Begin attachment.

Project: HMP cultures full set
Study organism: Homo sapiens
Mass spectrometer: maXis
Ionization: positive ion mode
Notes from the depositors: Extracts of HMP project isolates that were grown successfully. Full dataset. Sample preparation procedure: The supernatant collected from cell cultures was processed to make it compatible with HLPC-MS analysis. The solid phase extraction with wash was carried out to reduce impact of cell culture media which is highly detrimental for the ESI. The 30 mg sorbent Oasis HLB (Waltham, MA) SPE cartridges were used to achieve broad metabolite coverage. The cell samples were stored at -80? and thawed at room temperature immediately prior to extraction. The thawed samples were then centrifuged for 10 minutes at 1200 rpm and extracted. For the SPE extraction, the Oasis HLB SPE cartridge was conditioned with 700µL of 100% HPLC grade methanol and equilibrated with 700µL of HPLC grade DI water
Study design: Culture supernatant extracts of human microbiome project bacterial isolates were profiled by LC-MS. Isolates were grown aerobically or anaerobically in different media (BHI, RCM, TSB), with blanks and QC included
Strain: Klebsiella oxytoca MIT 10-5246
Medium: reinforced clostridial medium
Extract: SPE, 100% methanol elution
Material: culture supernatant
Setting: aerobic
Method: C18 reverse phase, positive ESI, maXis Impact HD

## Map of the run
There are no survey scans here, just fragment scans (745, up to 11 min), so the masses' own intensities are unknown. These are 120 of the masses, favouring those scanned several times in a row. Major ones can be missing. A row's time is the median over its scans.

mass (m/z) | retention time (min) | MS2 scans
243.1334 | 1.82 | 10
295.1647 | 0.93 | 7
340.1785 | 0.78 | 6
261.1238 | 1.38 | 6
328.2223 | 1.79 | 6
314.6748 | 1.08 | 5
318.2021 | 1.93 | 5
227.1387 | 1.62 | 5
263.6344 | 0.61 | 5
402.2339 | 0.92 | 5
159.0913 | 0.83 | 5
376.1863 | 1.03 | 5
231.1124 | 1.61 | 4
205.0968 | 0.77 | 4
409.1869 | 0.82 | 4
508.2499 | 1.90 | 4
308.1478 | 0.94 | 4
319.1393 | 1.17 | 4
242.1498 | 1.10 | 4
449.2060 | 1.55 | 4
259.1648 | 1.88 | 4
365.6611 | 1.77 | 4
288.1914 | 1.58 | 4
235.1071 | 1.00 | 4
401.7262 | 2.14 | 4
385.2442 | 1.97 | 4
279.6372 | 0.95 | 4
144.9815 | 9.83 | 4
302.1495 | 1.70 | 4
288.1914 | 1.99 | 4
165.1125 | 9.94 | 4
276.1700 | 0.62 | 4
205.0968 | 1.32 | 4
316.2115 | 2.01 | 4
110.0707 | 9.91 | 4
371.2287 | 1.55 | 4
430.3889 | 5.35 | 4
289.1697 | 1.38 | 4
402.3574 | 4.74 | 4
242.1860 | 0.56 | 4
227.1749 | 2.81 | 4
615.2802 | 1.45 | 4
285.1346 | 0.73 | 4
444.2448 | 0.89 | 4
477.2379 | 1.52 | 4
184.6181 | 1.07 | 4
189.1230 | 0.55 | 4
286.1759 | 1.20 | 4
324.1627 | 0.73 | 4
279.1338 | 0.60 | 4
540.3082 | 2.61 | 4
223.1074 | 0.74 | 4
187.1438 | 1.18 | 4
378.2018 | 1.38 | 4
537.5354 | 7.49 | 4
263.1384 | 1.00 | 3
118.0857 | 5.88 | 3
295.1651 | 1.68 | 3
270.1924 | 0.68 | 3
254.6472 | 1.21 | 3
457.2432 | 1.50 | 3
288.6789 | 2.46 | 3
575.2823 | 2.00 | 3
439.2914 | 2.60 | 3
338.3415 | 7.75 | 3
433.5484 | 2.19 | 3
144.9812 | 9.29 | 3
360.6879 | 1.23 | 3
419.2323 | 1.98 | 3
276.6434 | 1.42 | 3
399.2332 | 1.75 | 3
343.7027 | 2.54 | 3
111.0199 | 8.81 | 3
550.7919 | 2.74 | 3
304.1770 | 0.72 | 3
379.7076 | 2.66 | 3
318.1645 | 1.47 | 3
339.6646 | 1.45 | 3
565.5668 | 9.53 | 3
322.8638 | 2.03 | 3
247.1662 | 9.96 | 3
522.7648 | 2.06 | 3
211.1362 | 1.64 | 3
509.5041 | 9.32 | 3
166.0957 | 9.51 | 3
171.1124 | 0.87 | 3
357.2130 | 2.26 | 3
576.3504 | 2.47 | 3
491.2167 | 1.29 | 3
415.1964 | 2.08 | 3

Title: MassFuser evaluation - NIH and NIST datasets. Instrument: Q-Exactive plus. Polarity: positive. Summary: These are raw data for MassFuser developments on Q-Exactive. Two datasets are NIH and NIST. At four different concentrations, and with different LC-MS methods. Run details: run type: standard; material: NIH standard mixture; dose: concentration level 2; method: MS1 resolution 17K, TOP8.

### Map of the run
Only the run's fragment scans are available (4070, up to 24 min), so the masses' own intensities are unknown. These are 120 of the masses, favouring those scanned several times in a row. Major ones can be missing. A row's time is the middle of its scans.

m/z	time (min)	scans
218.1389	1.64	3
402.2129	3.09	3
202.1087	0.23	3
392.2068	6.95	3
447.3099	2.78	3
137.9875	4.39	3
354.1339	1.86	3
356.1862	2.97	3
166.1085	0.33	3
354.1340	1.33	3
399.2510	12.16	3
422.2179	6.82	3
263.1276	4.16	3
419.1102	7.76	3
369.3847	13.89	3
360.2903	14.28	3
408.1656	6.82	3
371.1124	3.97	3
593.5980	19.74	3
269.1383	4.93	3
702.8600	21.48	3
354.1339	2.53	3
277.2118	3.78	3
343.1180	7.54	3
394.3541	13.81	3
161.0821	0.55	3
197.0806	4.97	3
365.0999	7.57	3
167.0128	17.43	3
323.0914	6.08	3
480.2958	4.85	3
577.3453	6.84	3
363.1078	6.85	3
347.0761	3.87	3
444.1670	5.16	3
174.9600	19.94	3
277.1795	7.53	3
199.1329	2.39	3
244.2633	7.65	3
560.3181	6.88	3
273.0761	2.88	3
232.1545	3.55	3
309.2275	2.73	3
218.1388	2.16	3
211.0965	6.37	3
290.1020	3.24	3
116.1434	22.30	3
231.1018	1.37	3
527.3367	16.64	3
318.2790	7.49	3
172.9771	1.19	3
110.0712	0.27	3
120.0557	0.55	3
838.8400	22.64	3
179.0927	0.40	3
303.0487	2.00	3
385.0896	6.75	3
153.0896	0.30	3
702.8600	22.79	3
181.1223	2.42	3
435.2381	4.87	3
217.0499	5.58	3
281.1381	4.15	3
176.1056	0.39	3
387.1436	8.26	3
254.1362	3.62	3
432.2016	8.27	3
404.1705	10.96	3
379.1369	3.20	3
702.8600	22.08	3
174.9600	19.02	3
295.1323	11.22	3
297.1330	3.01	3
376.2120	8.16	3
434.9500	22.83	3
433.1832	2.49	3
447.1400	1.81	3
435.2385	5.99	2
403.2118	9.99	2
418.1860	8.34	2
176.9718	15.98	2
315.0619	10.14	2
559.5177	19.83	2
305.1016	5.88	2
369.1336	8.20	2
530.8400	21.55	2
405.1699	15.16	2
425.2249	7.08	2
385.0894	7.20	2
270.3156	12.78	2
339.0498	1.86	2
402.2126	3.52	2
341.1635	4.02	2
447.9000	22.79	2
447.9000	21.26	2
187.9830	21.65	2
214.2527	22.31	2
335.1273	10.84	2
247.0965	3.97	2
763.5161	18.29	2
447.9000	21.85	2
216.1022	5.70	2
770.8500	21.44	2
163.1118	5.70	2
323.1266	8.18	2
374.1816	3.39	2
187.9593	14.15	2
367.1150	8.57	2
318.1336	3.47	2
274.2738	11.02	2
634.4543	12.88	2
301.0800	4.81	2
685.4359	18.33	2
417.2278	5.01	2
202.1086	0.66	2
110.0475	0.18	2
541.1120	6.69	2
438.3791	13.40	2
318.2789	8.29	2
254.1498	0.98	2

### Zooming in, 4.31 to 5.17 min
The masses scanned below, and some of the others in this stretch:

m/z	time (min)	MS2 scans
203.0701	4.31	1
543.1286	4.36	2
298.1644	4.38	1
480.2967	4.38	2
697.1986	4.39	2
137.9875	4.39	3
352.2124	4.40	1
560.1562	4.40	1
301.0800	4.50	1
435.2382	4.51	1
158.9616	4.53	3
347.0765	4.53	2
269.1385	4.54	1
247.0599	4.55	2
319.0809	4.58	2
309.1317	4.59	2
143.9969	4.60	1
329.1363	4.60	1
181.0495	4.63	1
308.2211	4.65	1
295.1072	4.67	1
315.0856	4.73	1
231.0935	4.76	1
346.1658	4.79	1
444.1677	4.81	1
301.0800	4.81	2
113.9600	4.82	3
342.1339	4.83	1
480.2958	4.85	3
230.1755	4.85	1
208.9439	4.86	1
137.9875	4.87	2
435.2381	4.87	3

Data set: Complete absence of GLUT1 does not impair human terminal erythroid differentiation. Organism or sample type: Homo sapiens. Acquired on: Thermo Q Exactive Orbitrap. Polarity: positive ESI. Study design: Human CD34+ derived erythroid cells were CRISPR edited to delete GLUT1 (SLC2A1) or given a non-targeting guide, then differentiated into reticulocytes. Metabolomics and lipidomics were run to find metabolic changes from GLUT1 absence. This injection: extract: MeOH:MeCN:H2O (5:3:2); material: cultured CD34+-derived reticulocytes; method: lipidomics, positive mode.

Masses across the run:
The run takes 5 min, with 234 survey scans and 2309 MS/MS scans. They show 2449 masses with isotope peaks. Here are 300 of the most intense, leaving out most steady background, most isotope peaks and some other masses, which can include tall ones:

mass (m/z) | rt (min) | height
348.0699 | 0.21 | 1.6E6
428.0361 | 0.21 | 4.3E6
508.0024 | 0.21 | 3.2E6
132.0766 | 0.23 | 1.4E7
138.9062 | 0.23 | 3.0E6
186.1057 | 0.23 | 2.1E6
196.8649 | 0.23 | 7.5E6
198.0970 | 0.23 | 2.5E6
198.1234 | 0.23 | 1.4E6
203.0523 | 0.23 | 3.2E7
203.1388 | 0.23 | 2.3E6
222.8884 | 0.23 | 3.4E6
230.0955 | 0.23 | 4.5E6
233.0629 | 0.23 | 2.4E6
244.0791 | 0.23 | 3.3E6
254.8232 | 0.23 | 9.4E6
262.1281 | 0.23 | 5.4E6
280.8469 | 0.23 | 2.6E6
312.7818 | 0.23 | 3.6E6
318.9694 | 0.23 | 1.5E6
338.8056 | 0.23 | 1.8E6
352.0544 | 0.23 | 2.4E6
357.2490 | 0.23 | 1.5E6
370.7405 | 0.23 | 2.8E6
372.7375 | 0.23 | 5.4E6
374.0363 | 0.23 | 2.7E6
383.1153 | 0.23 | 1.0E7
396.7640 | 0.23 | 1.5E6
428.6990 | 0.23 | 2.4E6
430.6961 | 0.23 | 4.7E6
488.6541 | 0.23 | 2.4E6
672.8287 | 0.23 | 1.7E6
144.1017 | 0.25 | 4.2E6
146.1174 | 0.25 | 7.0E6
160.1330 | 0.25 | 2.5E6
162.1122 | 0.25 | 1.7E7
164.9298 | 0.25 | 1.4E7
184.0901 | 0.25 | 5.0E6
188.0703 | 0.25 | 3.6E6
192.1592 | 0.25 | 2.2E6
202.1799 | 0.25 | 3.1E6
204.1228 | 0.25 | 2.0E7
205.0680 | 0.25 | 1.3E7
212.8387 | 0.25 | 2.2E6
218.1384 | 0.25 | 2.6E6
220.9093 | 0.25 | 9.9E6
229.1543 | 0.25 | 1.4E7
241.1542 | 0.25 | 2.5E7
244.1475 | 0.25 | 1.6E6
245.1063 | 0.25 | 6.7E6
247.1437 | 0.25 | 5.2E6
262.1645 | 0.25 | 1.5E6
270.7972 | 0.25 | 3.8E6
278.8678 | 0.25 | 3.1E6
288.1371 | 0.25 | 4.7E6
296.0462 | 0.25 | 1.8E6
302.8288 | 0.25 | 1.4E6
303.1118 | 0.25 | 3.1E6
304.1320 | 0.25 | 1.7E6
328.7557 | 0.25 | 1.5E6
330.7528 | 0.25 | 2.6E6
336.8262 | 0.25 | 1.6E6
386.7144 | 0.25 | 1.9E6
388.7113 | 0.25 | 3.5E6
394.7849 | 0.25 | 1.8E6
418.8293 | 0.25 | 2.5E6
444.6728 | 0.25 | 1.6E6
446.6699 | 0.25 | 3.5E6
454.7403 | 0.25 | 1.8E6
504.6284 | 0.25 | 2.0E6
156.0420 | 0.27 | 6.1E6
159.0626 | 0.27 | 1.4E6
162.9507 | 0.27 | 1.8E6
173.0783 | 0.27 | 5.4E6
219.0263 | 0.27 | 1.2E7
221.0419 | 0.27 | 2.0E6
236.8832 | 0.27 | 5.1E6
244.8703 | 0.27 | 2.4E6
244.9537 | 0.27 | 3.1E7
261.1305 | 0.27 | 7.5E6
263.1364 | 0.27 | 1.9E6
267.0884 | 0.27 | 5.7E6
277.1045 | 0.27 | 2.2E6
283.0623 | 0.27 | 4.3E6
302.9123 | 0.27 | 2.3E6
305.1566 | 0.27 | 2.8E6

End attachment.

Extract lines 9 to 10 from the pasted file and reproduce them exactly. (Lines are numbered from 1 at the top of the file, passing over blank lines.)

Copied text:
Extract: SPE, 100% methanol elution
Material: culture supernatant